NATO Explores Alternatives to Khyber Pass, No Good Options

After a series of major attacks on vehicles in Peshawar supply depots meant for international forces in Afghanistan, The Pakistani government’s seriousness about protecting the vital Khyber Pass route to Afghanistan, through which 75% of all supplies for the Afghanistan war effort pass, are in growing doubt. Yesterday’s attack, the third in just over 24 hours, hit a poorly guarded supply depot, and managed to destroy 150 vehicles without any of the watchmen on the scene seeing anything.

The danger on the route is leading NATO to explore other alternatives for supplying its forces in Afghanistan. Unfortunately for them, the dangerous and remote Khyber Pass has been an historically important trade and supply route for a reason, and few practical alternatives exist. One proposal would ship the supplies into Georgia, transport them by rail to Azerbaijan, across the Caspian Sea by boat, and then across Turkmenistan by road.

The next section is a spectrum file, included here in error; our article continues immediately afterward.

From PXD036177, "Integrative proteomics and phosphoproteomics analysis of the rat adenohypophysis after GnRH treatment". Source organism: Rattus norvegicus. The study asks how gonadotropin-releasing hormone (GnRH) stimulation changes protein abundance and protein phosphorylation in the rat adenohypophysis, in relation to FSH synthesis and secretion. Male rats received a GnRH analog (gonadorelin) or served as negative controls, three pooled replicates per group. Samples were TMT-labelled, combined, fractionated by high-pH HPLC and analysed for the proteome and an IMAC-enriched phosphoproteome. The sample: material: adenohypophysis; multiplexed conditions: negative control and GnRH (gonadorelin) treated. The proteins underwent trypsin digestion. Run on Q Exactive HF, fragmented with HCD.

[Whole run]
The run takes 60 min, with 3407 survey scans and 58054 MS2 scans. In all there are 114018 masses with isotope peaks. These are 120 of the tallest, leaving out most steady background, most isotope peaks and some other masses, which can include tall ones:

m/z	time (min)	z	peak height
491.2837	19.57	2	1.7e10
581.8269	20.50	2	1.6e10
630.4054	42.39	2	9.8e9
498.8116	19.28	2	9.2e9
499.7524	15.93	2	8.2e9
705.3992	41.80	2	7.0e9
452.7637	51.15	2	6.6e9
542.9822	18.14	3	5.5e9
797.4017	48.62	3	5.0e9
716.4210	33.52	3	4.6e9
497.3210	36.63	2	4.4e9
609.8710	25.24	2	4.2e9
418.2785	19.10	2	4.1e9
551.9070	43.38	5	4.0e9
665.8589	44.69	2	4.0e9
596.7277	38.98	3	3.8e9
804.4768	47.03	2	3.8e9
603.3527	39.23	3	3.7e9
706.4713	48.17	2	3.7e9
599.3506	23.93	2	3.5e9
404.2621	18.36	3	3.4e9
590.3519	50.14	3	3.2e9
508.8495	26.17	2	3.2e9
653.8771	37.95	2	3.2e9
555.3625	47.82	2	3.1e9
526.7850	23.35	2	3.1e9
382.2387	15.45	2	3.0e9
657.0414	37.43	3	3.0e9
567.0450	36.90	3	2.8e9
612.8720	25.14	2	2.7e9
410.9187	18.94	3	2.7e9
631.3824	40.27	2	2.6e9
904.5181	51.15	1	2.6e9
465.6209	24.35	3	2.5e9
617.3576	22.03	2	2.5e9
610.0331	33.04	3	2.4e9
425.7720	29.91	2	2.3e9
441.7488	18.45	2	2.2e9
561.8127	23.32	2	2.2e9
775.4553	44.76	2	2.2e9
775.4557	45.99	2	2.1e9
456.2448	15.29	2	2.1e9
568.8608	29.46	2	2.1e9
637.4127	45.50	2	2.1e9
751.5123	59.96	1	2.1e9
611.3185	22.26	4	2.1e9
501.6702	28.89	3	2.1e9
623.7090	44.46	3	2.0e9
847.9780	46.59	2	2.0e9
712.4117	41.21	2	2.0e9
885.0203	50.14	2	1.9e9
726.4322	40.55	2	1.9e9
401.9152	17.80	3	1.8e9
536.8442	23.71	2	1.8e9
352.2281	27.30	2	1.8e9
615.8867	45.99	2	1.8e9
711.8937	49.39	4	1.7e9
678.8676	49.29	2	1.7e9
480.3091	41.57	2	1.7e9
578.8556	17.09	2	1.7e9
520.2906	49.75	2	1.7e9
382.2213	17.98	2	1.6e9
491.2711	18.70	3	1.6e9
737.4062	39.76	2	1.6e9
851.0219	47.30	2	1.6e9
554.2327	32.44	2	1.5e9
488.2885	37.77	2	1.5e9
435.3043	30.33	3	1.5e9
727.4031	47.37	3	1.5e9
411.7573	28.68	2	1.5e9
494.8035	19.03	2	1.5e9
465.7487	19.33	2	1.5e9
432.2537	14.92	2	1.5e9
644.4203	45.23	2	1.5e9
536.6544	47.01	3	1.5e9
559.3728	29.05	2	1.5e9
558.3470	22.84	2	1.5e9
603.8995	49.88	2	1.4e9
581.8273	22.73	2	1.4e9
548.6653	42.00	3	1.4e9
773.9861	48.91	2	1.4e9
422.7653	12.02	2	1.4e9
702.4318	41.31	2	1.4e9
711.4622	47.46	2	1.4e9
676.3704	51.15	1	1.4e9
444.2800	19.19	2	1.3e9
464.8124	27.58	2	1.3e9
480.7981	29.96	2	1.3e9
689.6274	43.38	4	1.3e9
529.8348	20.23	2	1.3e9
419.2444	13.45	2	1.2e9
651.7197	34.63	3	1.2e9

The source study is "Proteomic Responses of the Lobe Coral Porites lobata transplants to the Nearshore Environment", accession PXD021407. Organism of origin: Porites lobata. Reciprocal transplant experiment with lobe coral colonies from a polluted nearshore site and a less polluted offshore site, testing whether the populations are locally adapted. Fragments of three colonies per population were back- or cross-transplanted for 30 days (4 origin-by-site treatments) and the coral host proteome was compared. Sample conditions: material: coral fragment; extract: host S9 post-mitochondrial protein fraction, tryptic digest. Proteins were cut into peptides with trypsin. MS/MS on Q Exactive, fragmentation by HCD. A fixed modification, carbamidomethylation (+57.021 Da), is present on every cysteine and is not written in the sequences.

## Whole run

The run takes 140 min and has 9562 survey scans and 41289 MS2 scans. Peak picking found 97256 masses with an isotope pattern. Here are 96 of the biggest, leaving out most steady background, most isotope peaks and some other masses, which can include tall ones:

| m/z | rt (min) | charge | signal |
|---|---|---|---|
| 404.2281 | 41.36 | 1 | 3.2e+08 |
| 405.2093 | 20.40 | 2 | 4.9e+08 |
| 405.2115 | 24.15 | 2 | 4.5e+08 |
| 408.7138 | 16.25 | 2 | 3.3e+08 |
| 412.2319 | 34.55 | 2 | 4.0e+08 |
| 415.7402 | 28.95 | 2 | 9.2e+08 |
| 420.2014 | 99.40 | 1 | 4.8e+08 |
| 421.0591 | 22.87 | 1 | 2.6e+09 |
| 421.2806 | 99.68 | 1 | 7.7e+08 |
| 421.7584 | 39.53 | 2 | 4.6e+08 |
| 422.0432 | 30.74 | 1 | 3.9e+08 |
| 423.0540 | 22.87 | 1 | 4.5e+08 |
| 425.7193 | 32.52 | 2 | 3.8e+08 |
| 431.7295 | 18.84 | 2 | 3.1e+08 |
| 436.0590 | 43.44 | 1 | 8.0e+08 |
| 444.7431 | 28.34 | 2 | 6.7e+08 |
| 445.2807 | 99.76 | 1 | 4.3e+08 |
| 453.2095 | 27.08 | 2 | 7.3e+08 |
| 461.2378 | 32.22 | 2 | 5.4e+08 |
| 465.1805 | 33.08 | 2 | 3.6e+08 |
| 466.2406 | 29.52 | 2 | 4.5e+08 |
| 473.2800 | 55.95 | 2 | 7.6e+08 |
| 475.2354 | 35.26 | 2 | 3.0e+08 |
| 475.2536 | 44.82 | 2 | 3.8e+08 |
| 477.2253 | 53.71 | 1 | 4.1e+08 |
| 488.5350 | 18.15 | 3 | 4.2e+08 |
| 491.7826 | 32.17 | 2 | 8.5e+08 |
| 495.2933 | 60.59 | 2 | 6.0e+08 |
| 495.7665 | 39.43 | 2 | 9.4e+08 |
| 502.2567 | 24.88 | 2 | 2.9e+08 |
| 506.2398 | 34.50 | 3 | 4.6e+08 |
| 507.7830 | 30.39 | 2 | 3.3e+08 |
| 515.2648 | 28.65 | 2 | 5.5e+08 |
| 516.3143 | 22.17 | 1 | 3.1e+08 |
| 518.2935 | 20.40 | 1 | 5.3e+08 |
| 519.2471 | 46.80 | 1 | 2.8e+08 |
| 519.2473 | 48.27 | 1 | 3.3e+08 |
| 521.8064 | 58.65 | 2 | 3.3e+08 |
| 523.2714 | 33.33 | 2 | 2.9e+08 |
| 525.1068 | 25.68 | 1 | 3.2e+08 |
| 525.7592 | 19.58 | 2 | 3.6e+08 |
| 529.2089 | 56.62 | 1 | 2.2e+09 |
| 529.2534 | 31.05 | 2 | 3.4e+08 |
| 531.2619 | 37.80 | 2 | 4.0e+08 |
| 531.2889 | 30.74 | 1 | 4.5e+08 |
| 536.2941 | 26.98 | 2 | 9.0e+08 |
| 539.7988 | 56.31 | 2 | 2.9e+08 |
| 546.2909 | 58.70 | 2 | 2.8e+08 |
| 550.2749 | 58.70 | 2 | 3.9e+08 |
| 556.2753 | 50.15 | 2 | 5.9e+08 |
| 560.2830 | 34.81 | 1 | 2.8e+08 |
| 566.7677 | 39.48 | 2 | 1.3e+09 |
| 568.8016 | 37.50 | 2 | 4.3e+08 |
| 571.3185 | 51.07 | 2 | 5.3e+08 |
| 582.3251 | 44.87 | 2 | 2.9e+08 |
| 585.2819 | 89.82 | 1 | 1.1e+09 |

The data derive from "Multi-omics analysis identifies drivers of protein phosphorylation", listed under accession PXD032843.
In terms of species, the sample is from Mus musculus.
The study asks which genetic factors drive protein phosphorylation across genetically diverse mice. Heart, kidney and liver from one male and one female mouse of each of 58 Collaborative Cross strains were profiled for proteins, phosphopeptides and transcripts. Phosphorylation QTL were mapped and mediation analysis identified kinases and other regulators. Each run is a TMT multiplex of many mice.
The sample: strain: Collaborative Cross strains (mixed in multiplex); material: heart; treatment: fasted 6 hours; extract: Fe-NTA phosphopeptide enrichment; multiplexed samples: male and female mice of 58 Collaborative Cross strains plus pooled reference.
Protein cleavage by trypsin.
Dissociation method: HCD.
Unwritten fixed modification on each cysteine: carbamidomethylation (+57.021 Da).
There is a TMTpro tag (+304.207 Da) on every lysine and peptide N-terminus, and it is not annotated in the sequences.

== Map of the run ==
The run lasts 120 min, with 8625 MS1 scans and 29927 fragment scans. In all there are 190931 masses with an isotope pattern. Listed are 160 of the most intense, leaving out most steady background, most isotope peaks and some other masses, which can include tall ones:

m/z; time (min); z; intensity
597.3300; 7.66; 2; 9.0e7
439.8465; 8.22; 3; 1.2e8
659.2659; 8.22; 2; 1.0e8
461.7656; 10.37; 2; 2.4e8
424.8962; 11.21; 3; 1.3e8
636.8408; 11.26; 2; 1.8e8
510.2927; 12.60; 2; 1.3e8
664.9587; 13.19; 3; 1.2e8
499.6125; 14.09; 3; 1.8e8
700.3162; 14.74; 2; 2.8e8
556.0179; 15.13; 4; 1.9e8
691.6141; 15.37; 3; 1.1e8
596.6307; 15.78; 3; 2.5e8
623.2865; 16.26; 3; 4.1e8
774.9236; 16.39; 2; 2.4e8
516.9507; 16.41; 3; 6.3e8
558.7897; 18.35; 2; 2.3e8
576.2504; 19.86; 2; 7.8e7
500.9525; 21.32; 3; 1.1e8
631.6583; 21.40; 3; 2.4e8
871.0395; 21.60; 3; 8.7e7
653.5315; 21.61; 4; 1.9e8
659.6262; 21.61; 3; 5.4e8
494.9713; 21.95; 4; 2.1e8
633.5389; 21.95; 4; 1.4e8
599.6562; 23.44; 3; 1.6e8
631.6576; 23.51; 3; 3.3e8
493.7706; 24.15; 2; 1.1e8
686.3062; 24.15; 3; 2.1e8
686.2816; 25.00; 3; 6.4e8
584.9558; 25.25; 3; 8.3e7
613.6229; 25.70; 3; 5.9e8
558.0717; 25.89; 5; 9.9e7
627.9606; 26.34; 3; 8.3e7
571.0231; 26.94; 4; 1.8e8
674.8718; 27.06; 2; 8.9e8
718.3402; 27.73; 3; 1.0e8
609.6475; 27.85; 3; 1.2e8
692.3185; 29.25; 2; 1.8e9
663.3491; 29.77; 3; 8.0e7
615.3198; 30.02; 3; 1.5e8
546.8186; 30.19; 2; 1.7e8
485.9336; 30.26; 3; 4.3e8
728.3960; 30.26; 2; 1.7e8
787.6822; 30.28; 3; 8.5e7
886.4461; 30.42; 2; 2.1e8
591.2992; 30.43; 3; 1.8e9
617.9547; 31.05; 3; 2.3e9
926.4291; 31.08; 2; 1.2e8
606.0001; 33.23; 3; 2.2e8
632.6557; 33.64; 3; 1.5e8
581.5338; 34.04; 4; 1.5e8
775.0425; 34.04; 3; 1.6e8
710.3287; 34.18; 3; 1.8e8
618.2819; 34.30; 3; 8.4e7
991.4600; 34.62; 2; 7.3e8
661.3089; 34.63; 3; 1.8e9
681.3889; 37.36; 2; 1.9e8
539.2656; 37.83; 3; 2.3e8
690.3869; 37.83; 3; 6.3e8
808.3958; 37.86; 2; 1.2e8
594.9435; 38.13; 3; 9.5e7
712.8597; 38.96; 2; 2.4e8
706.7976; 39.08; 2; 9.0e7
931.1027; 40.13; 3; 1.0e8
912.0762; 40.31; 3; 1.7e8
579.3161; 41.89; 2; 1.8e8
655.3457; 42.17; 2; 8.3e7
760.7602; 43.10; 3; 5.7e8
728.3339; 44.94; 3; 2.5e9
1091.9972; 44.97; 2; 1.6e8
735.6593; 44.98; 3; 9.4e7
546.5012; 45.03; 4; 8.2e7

Russia provides another alternative route, and has already agreed to allow Spain and Germany to use their territory for supplies. But a land route across Europe and through Russia is long, inconvenient, and gives Russia another bargaining chip as relations with the alliance worsen. Given the growing need to import supplies as the United States and other NATO partners increase their commitments to the already seven year long war, the Khyber route seems unlikely to see a decline in use, no matter how many trucks are destroyed in the process.

Author: Jason Ditz

Jason Ditz is Senior Editor for He has 20 years of experience in foreign policy research and his work has appeared in The American Conservative, Responsible Statecraft, Forbes, Toronto Star, Minneapolis Star-Tribune, Providence Journal, Washington Times, and the Detroit Free Press.